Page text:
CV - Job Market Paper  
 

Ellingsen, Sebastian

Contact Information

Tel. +34 93 542 2688

[email protected]

 

Personal Webpage

 

Available for interviews at

European Job Market for Economists (EEA)

Allied Social Science Associations (ASSA)

 

 

 

Research interests

Economic Geography, Political Economy and Applied Economics.

Placement Officer

Libertad González
[email protected]
 

References

Maria Petrova (Advisor)
[email protected]

Giacomo Ponzetto (Advisor)
[email protected]

David Nagy
[email protected]

 

Research

"Free and Protected: Trade and Breaks in Long-Term Persistence” (Job Market Paper)
The spatial distribution of economic activity is largely influenced by events in the distant past and has proved remarkably resilient to large shocks. What breaks the persistence in the location of economic activity? This paper considers whether changes in trade costs can break spatial persistence using a staggered lifting of restrictions on direct trade with Europe across the Spanish Empire. I combine a difference-in-difference approach with a dynamic spatial equilibrium framework and detailed georeferenced data on maritime travel from historical logbooks to examine this issue. I find that the reform led to large reductions in international trade costs and increased market access. The lower international trade costs in turn promoted the formation of new settlements and population growth. Moreover, I show that the reform initiated a reversal of fortune by having larger effects in areas with initially low population density. I find that trade cost shocks can break spatial persistence, highlighting the role of trade in generating the reversal of fortune, which is typically attributed to differences in local institutions.

“Does High-Speed Internet Erode Democracy? Evidence from a Norwegian Broadband Reform” (with Øystein Hernæs and Øyvind Skorge)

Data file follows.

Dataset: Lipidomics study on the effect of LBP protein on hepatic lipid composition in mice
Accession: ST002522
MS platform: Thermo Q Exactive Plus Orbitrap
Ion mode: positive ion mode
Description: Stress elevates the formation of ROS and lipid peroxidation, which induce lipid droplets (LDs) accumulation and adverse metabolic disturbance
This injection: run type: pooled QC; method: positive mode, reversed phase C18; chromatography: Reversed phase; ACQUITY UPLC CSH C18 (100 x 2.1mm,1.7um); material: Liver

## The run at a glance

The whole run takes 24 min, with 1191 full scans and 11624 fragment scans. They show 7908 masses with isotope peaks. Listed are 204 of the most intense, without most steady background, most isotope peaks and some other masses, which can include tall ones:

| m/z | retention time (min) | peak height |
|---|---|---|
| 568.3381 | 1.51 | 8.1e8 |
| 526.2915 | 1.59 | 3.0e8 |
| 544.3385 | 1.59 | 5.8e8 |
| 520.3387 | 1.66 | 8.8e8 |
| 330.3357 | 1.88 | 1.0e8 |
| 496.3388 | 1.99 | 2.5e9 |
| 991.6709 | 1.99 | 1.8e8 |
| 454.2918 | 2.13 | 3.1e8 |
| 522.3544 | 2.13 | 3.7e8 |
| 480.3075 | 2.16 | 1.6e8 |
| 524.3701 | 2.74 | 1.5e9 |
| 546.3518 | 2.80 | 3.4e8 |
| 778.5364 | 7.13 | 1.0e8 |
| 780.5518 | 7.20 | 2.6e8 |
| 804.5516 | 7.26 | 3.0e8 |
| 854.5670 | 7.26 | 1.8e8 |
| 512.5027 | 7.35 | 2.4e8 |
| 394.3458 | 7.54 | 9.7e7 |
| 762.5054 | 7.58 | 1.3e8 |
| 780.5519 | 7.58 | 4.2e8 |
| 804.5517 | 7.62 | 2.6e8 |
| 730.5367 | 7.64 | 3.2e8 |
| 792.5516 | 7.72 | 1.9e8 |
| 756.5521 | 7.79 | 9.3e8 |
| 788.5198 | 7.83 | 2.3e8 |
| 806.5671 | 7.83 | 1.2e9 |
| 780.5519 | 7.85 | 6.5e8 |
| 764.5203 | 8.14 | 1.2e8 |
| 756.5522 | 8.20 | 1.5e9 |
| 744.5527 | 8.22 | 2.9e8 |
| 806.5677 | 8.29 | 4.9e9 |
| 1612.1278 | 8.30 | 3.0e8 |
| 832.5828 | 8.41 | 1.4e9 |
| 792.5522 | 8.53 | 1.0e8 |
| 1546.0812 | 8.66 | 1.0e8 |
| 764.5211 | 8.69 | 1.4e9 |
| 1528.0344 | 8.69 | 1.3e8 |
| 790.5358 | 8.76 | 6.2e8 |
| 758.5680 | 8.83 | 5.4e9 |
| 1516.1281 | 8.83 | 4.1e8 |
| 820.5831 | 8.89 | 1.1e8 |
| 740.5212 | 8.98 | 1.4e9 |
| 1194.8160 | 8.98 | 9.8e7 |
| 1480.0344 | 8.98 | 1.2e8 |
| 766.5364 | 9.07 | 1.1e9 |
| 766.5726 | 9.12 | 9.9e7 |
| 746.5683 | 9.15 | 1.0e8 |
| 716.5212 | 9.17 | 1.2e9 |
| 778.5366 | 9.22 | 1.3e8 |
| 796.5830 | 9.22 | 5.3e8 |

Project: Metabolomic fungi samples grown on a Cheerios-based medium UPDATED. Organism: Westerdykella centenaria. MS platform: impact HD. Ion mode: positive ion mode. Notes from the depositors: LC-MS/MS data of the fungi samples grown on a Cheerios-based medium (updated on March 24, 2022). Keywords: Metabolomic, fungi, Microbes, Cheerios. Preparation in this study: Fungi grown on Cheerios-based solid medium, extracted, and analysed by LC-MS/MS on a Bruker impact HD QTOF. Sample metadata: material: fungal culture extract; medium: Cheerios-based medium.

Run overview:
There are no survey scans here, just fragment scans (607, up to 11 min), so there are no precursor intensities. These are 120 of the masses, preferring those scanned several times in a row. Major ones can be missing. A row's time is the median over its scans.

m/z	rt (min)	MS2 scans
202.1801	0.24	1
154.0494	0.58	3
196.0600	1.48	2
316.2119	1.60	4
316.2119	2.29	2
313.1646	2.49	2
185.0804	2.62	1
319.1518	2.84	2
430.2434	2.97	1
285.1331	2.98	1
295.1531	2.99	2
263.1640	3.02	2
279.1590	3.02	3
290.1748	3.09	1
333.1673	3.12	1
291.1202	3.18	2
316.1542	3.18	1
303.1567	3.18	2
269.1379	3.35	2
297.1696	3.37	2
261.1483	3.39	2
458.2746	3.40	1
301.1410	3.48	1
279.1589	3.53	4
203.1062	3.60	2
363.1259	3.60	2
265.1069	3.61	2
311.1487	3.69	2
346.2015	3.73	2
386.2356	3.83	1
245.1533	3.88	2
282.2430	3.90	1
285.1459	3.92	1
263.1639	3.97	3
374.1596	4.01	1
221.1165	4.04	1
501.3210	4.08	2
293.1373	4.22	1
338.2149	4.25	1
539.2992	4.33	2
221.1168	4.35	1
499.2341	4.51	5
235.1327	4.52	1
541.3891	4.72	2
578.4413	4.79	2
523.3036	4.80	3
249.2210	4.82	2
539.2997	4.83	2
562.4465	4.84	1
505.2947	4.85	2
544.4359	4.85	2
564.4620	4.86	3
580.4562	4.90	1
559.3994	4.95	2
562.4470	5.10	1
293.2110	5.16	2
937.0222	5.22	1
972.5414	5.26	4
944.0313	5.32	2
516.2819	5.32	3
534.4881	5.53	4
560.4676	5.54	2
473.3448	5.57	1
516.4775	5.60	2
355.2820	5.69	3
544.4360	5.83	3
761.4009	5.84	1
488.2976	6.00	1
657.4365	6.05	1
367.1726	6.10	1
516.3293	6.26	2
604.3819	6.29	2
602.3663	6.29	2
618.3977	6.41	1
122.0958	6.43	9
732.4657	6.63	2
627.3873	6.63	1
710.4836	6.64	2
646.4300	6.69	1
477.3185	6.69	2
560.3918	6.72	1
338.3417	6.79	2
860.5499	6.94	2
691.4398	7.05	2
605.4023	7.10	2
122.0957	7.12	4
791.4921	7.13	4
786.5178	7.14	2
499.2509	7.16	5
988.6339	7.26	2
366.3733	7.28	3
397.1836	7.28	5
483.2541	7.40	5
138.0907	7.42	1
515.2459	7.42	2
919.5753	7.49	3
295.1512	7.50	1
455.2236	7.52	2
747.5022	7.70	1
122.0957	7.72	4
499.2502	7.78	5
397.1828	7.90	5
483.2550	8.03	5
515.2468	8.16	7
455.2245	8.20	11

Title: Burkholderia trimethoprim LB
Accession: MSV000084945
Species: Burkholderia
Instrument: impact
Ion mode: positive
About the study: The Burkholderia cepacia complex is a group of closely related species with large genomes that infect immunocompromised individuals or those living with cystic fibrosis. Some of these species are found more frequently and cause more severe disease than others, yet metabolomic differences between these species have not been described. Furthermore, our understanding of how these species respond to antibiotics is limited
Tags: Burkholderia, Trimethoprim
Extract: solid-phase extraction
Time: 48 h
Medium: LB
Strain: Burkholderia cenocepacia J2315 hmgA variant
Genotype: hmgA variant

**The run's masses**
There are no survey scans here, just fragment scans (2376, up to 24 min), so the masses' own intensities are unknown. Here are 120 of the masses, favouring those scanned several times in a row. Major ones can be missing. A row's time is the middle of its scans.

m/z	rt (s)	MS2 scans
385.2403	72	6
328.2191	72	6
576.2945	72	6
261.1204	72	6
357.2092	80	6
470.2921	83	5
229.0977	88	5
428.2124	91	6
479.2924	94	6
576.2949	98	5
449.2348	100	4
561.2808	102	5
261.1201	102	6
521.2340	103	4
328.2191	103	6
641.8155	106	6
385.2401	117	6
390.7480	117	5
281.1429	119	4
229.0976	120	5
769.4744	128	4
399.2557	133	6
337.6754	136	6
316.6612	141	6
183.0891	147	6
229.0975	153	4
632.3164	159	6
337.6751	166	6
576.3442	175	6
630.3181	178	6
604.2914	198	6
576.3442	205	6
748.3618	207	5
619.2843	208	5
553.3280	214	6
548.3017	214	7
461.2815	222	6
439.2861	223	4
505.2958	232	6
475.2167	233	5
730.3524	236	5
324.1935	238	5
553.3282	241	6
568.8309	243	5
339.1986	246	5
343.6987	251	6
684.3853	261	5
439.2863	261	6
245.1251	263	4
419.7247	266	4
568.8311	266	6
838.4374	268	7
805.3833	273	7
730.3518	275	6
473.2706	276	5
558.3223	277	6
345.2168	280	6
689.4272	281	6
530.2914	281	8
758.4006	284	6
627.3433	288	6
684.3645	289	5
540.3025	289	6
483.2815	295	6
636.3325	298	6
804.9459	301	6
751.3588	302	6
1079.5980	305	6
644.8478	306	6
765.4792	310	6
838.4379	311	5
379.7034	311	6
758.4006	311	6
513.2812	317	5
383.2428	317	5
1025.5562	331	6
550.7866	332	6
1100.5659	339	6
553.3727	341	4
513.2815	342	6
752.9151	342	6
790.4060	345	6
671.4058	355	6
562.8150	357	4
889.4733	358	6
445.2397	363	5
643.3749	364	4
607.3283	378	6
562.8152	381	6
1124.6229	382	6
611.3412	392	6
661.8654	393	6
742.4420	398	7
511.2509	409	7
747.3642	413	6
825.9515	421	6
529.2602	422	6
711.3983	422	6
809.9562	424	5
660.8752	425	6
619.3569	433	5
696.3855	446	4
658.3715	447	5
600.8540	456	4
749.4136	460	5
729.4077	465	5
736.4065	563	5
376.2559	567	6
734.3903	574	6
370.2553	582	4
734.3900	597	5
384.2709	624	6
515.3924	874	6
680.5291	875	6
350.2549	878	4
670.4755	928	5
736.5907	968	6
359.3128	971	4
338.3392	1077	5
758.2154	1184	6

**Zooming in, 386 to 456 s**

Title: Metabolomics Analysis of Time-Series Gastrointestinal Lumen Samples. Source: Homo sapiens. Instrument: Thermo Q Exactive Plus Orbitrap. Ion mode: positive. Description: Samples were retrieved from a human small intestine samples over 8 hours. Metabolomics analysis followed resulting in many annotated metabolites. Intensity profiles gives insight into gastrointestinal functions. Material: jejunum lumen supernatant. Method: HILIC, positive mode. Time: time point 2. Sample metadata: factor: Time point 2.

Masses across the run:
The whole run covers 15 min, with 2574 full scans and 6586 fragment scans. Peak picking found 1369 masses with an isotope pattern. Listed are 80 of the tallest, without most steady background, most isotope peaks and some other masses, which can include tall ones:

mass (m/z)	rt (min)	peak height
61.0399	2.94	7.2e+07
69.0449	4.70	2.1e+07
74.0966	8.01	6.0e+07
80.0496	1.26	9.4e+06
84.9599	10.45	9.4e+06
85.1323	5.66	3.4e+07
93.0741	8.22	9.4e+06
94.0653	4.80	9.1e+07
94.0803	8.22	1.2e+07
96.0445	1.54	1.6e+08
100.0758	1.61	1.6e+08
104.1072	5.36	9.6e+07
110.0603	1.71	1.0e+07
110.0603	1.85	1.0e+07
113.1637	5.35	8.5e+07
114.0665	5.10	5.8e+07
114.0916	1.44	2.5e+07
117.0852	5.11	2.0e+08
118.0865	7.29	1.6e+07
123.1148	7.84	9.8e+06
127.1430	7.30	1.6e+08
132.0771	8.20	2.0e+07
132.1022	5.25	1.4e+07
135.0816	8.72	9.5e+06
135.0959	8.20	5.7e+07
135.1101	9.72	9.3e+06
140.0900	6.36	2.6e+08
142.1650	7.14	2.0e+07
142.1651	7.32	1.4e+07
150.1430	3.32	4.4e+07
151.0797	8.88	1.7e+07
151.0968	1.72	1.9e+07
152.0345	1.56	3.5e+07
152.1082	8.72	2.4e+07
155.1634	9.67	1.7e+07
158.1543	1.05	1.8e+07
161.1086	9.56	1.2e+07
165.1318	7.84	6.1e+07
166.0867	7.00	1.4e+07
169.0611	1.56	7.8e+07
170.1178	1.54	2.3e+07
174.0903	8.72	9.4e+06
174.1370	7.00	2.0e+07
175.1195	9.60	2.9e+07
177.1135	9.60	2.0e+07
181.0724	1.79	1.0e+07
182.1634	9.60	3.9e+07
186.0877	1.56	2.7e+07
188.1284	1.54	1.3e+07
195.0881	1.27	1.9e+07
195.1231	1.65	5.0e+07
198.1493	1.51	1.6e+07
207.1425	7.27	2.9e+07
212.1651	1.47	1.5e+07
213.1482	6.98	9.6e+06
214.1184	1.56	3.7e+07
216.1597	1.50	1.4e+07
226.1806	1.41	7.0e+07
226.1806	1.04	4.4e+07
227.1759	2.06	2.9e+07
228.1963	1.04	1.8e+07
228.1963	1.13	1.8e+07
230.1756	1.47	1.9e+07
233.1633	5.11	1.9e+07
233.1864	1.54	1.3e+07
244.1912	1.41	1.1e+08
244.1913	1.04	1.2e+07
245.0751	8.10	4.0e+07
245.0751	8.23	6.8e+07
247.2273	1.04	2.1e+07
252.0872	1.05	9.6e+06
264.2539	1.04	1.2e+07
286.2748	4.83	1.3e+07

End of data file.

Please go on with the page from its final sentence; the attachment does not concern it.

To what extent the surge of high-speed internet has contributed to democratic erosion is contested. One the one hand, it may crowd out voters’ consumption of traditional media with higher and more unbiased knowledge about politics, which is expected to lessen turnout and polarize those who nonetheless vote. On the other hand, it may add to individuals’ existing news consumption and increase political knowledge, which is expected to increase turnout and leave polarization unaffected. To evaluate these competing hypotheses, we exploit a large-scale broadband reform that was rolled out in a staggered fashion across Norwegian municipalities during the 2000-2008 period. Our instrumental variable analysis reveals a positive effect of high-speed internet usage on the turnout rate in municipal elections and a small (and insignificant) negative effect on polarization in vote choice. We also show that the arrival of high-speed internet increased time online without replacing the consumption of newspapers, radio, and TV. Our analysis suggests that high-speed internet have more nuanced effects on electoral participation than what is commonly asserted.

 

Publication

"The Impact of Commercial Television on Turnout and Public Policy: Evidence from Norwegian Local Politics” (with Oystein Hernæs)

Journal of Public Economics, Vol 159, March 2018, Pages 1-15

We investigate the impact of commercial television on political participation and local policy outcomes. Exploiting a geographically staggered expansion of cable television after the liberalization of Norwegian broadcasting in 1981, we show that higher cable television penetration significantly reduced turnout in municipal elections. Using individuallevel data, we find that cable television coverage had a negative effect on the extent to which respondents were exposed to political information through mass media. The effect is more pronounced for individuals that on average watch more cable television; namely individuals with fewer years of schooling. Consistent with an increased difference in political participation and exposure to information between more and less educated groups, we find that commercial television led to reduced public spending and increased the share spent on education. The results are evidence that commercial mass media can influence electoral politics by reducing political participation and exposure to information of its target audiences.

 

Research Papers in Progress

“Trade, Income, and Factor-Based Models of Regime Change"

“Language Reform and Market Integration” (with Erqi Ge)

“Trade, Epidemics, and Growth in Spain”(with Gregori Galofré-Vilà)